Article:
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How to Measure the Results of Your Training

This month is all about impactful training and the best practices that help it pack a punch. We’ve already discussed the importance of knowing your audience. What comes next is determining whether or not you’ve successfully reached them.

Regardless of the type of training, industry, or budget, all training carries a common thread—something about the status quo needs to change. These needs inform the training’s overall goal and provide the basis for identifying results. Three of the most common impact goals for implementing training are…

  • Improving retention
  • Reducing costs
  • Changing behavior

In fact, many training initiatives combine two or more of these objectives as part of their core goals. When each of these types of impact are measured, they provide valuable insights about training strategy, opportunities for further success, or gaps that need to be filled. Let’s take a moment to dive in, one by one, and discuss why these metrics are worthwhile and how you can capture them.

Why measure retention?

High turnover can cause serious problems within the workplace, from the company’s bottom line to the overall proficiency and productivity of its employees. With replacement costs reaching up to 200% of the former employee’s annual salary, identifying strategies to increase retention make a lot of sense. Onboarding training is often focused on shortening the ramp-up to proficiency and equipping new hires with the tools and confidence to stay on the job, so retention is especially important to measure in this area.

How do you measure retention?

Thankfully, measuring retention is fairly easy. HR should have data for new hires and for the number of employees who have left in a given period of time. This can be used to measure the impact of new initiatives in comparison to the former status quo.

Why measure cost reduction?

The reasons for why you might want to measure a reduction in operation costs are a little more obvious. Properly documenting a return on the training investment highlights successes and inefficiencies in your strategy and helps your organization move toward efficiency. Money talks—making room in the company budget through reduced operating expenses shows the value of your training in a language that everyone can understand.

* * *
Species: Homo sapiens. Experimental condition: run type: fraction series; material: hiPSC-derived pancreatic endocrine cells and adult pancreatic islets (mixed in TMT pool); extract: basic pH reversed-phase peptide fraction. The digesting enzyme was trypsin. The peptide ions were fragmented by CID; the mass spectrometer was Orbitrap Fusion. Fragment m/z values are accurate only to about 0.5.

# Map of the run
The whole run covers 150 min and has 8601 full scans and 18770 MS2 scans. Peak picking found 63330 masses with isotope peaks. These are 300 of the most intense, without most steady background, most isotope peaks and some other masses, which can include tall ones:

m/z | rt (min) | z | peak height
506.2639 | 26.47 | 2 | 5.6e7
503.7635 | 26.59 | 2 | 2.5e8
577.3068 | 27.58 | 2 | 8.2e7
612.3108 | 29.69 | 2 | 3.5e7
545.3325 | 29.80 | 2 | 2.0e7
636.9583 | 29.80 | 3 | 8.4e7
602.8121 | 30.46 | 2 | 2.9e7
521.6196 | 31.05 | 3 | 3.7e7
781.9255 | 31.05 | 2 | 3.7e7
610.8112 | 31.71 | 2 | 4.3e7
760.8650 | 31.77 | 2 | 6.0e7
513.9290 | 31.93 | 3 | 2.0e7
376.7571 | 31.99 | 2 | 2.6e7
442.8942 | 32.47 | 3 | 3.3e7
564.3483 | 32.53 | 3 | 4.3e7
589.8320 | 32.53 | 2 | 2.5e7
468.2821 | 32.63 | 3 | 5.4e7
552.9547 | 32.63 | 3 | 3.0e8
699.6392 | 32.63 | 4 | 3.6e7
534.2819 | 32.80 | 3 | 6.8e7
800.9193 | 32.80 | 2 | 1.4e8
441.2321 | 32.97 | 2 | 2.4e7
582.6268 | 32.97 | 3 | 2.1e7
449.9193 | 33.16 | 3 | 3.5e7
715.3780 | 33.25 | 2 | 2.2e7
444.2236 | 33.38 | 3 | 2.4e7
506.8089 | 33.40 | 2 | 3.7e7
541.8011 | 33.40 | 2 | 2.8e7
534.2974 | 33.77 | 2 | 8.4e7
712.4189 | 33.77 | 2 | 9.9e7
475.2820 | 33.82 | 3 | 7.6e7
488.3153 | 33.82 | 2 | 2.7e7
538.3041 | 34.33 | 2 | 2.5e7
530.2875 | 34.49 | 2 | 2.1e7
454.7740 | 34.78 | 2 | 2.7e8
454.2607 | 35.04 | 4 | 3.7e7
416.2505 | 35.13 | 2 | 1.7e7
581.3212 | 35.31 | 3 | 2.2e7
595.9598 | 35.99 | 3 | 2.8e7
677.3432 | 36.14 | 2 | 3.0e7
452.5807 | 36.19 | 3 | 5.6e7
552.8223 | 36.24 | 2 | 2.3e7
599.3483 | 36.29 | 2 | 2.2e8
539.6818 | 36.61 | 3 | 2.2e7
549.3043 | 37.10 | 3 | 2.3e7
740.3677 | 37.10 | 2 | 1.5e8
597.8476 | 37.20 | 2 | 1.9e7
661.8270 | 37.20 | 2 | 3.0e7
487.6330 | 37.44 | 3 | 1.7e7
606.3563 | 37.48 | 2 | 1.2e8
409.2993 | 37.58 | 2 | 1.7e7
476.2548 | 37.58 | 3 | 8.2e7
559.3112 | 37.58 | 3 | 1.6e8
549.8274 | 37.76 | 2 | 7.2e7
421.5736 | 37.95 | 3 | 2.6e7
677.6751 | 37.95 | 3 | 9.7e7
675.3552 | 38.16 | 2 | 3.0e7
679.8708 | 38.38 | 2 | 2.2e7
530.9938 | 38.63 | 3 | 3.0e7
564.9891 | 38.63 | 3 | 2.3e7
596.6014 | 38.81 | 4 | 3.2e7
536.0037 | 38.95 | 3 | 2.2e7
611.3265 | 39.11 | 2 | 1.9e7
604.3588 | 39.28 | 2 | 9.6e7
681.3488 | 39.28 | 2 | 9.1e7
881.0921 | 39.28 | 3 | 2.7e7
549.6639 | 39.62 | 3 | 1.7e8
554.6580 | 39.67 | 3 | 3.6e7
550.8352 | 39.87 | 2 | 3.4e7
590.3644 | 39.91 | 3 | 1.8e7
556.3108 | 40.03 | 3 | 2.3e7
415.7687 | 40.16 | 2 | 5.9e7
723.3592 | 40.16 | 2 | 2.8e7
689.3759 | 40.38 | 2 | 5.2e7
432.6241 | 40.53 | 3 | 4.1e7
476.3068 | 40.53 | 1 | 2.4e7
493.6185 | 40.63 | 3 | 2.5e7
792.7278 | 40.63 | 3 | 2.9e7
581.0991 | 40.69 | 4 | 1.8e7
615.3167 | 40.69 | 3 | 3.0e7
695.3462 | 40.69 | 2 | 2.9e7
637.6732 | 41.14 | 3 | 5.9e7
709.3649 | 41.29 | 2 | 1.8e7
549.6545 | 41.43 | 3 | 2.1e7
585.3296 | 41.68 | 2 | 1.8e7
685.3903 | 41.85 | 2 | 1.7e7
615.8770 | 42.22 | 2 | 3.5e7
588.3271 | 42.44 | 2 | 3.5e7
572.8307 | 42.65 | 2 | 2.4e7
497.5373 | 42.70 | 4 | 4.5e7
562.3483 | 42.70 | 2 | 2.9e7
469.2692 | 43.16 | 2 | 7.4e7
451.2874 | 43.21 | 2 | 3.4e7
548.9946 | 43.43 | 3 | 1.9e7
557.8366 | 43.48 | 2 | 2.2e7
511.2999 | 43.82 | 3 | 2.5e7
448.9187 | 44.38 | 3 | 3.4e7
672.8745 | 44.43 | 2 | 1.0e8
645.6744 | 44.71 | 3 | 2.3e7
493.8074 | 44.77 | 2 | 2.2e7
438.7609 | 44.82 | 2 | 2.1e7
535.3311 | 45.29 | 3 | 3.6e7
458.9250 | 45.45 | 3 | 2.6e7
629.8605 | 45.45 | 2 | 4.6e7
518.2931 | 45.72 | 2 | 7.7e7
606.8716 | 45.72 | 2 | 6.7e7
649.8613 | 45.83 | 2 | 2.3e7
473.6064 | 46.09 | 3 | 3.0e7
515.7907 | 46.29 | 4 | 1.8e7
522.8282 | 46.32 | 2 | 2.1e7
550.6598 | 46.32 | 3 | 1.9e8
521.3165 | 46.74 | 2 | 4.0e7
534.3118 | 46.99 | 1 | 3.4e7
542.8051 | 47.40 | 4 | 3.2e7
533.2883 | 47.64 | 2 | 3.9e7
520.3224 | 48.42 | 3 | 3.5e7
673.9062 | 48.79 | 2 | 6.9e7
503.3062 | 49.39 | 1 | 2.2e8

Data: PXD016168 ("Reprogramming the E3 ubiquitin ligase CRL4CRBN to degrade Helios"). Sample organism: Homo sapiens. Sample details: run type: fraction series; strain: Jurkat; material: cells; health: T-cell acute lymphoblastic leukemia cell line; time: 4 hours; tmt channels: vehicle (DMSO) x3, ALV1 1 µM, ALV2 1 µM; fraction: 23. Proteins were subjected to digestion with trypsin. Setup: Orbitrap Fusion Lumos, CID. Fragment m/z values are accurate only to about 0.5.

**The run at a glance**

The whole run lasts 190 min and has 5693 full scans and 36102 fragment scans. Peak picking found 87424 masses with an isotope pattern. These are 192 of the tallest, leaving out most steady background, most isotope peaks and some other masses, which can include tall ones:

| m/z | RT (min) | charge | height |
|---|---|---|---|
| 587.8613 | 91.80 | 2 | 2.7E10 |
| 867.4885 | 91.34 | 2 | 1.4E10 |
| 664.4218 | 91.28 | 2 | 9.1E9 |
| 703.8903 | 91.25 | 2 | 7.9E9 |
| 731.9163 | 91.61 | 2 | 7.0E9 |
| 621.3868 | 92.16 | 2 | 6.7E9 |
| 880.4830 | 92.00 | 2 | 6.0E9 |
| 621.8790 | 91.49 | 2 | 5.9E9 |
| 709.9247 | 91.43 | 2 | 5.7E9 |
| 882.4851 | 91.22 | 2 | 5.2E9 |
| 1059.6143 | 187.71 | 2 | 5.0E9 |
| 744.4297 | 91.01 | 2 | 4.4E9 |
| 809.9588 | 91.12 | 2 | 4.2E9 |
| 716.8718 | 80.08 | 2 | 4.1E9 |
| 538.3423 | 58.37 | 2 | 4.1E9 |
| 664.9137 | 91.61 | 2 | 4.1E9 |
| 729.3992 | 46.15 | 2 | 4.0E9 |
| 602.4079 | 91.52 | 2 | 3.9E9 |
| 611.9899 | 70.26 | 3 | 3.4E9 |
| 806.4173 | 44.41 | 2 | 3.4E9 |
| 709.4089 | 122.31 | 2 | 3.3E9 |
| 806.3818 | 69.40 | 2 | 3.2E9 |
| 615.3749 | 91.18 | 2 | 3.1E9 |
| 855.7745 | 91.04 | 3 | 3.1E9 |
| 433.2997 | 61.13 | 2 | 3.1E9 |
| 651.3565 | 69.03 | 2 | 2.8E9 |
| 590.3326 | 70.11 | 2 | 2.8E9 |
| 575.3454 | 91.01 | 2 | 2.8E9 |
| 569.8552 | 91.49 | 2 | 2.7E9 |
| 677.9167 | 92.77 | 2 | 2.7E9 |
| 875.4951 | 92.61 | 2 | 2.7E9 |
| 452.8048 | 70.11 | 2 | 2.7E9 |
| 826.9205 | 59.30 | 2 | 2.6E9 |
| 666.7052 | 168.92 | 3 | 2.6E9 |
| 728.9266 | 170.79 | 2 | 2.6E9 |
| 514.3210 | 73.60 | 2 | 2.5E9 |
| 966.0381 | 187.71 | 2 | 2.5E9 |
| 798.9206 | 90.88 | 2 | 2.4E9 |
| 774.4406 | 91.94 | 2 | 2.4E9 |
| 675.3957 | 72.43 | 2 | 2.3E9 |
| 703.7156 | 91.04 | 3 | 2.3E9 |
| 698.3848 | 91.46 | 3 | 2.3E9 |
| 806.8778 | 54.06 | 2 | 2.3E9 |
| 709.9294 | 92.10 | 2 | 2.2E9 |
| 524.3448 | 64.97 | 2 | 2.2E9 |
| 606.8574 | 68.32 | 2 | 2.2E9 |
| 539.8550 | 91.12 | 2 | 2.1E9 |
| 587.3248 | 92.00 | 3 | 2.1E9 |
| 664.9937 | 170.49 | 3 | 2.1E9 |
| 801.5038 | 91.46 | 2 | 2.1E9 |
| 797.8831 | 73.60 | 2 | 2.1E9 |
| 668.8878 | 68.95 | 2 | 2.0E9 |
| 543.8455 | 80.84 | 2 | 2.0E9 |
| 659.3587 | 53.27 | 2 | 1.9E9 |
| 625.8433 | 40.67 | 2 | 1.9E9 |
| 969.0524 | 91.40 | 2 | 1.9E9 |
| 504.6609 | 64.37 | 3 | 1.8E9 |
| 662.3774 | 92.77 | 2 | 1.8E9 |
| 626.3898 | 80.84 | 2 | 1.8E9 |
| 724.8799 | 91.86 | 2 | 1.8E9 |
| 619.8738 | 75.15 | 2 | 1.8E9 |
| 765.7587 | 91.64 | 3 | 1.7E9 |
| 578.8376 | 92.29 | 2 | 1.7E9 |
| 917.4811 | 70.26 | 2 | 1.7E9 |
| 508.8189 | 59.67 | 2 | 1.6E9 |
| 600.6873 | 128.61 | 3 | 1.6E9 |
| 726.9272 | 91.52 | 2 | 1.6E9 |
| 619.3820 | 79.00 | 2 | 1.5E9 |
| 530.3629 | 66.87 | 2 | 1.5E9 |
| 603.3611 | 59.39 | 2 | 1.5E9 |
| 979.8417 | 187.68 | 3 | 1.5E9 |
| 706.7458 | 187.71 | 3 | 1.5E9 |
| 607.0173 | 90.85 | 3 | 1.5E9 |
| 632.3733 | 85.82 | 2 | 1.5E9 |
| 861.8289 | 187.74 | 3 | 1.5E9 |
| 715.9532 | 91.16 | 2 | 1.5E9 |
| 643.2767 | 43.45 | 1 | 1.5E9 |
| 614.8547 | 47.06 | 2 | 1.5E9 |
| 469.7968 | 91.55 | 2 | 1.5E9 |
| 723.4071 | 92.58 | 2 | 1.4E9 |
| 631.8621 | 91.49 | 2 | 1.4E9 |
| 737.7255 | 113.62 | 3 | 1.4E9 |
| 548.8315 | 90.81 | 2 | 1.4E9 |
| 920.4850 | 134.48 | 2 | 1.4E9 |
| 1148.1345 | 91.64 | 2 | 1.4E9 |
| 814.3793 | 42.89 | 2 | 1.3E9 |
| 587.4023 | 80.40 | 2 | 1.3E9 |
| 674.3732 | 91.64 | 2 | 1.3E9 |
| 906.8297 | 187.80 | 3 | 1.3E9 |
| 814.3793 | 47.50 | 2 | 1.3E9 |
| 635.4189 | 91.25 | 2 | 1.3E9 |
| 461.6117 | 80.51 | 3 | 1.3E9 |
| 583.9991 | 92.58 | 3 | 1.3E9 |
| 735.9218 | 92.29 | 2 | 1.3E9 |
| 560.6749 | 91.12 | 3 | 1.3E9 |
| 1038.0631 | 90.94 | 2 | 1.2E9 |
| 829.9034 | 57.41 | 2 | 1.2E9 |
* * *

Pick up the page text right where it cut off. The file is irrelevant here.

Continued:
How do you measure cost reduction?

Simply pulling the numbers from any budget area that may be directly affected from the training can work in a pinch, but the most effective way to track cost reduction involves more strategy. If you can, set a goal at the outset of training development for the amount of cost reduction you hope to see and build the training from the ground up with that goal in mind. As the training rolls out, work with accounting to keep an eye on your goal and identify any potential areas to streamline further.

Why measure behavioral change?

Behavioral change is an umbrella that covers many different types of training goals, from compliance, to sales enablement, to job satisfaction and morale, to engagement and motivation. Depending on the change, these outcomes can be difficult to measure, but that makes it all the more important to have a strategy in place. Ideally, your training solution will include a compelling outline on the benefits of making the change to encourage employees to make an effort and stick with it.

Even then, you need a strategy in place to ensure that your learners have implemented these changes long-term. Habit-forming takes effort, but identifying and facilitating true behavioral change can make an enormous difference within your organization.

How do you measure behavioral change?

Behavior can be difficult to track, especially in soft skills or in areas that require a strong internal component. You may wish to work with your Human Resources department to develop authentic feedback tools that can be used to collect and measure information on employee attitudes and satisfaction. When the behavior outlined in an impact goal is tied directly to a particular outcome, success becomes easier to track. If the behavior is customer-facing, for instance, in sales enablement training, consider gathering information from the customer perspective through secret shoppers or customer surveys.  Or, even less subjectively, in compliance training cases, the number of incidents or reports following the training can paint a meaningful picture.

Keep checking back for more insights on impactful best practices for your training initiatives!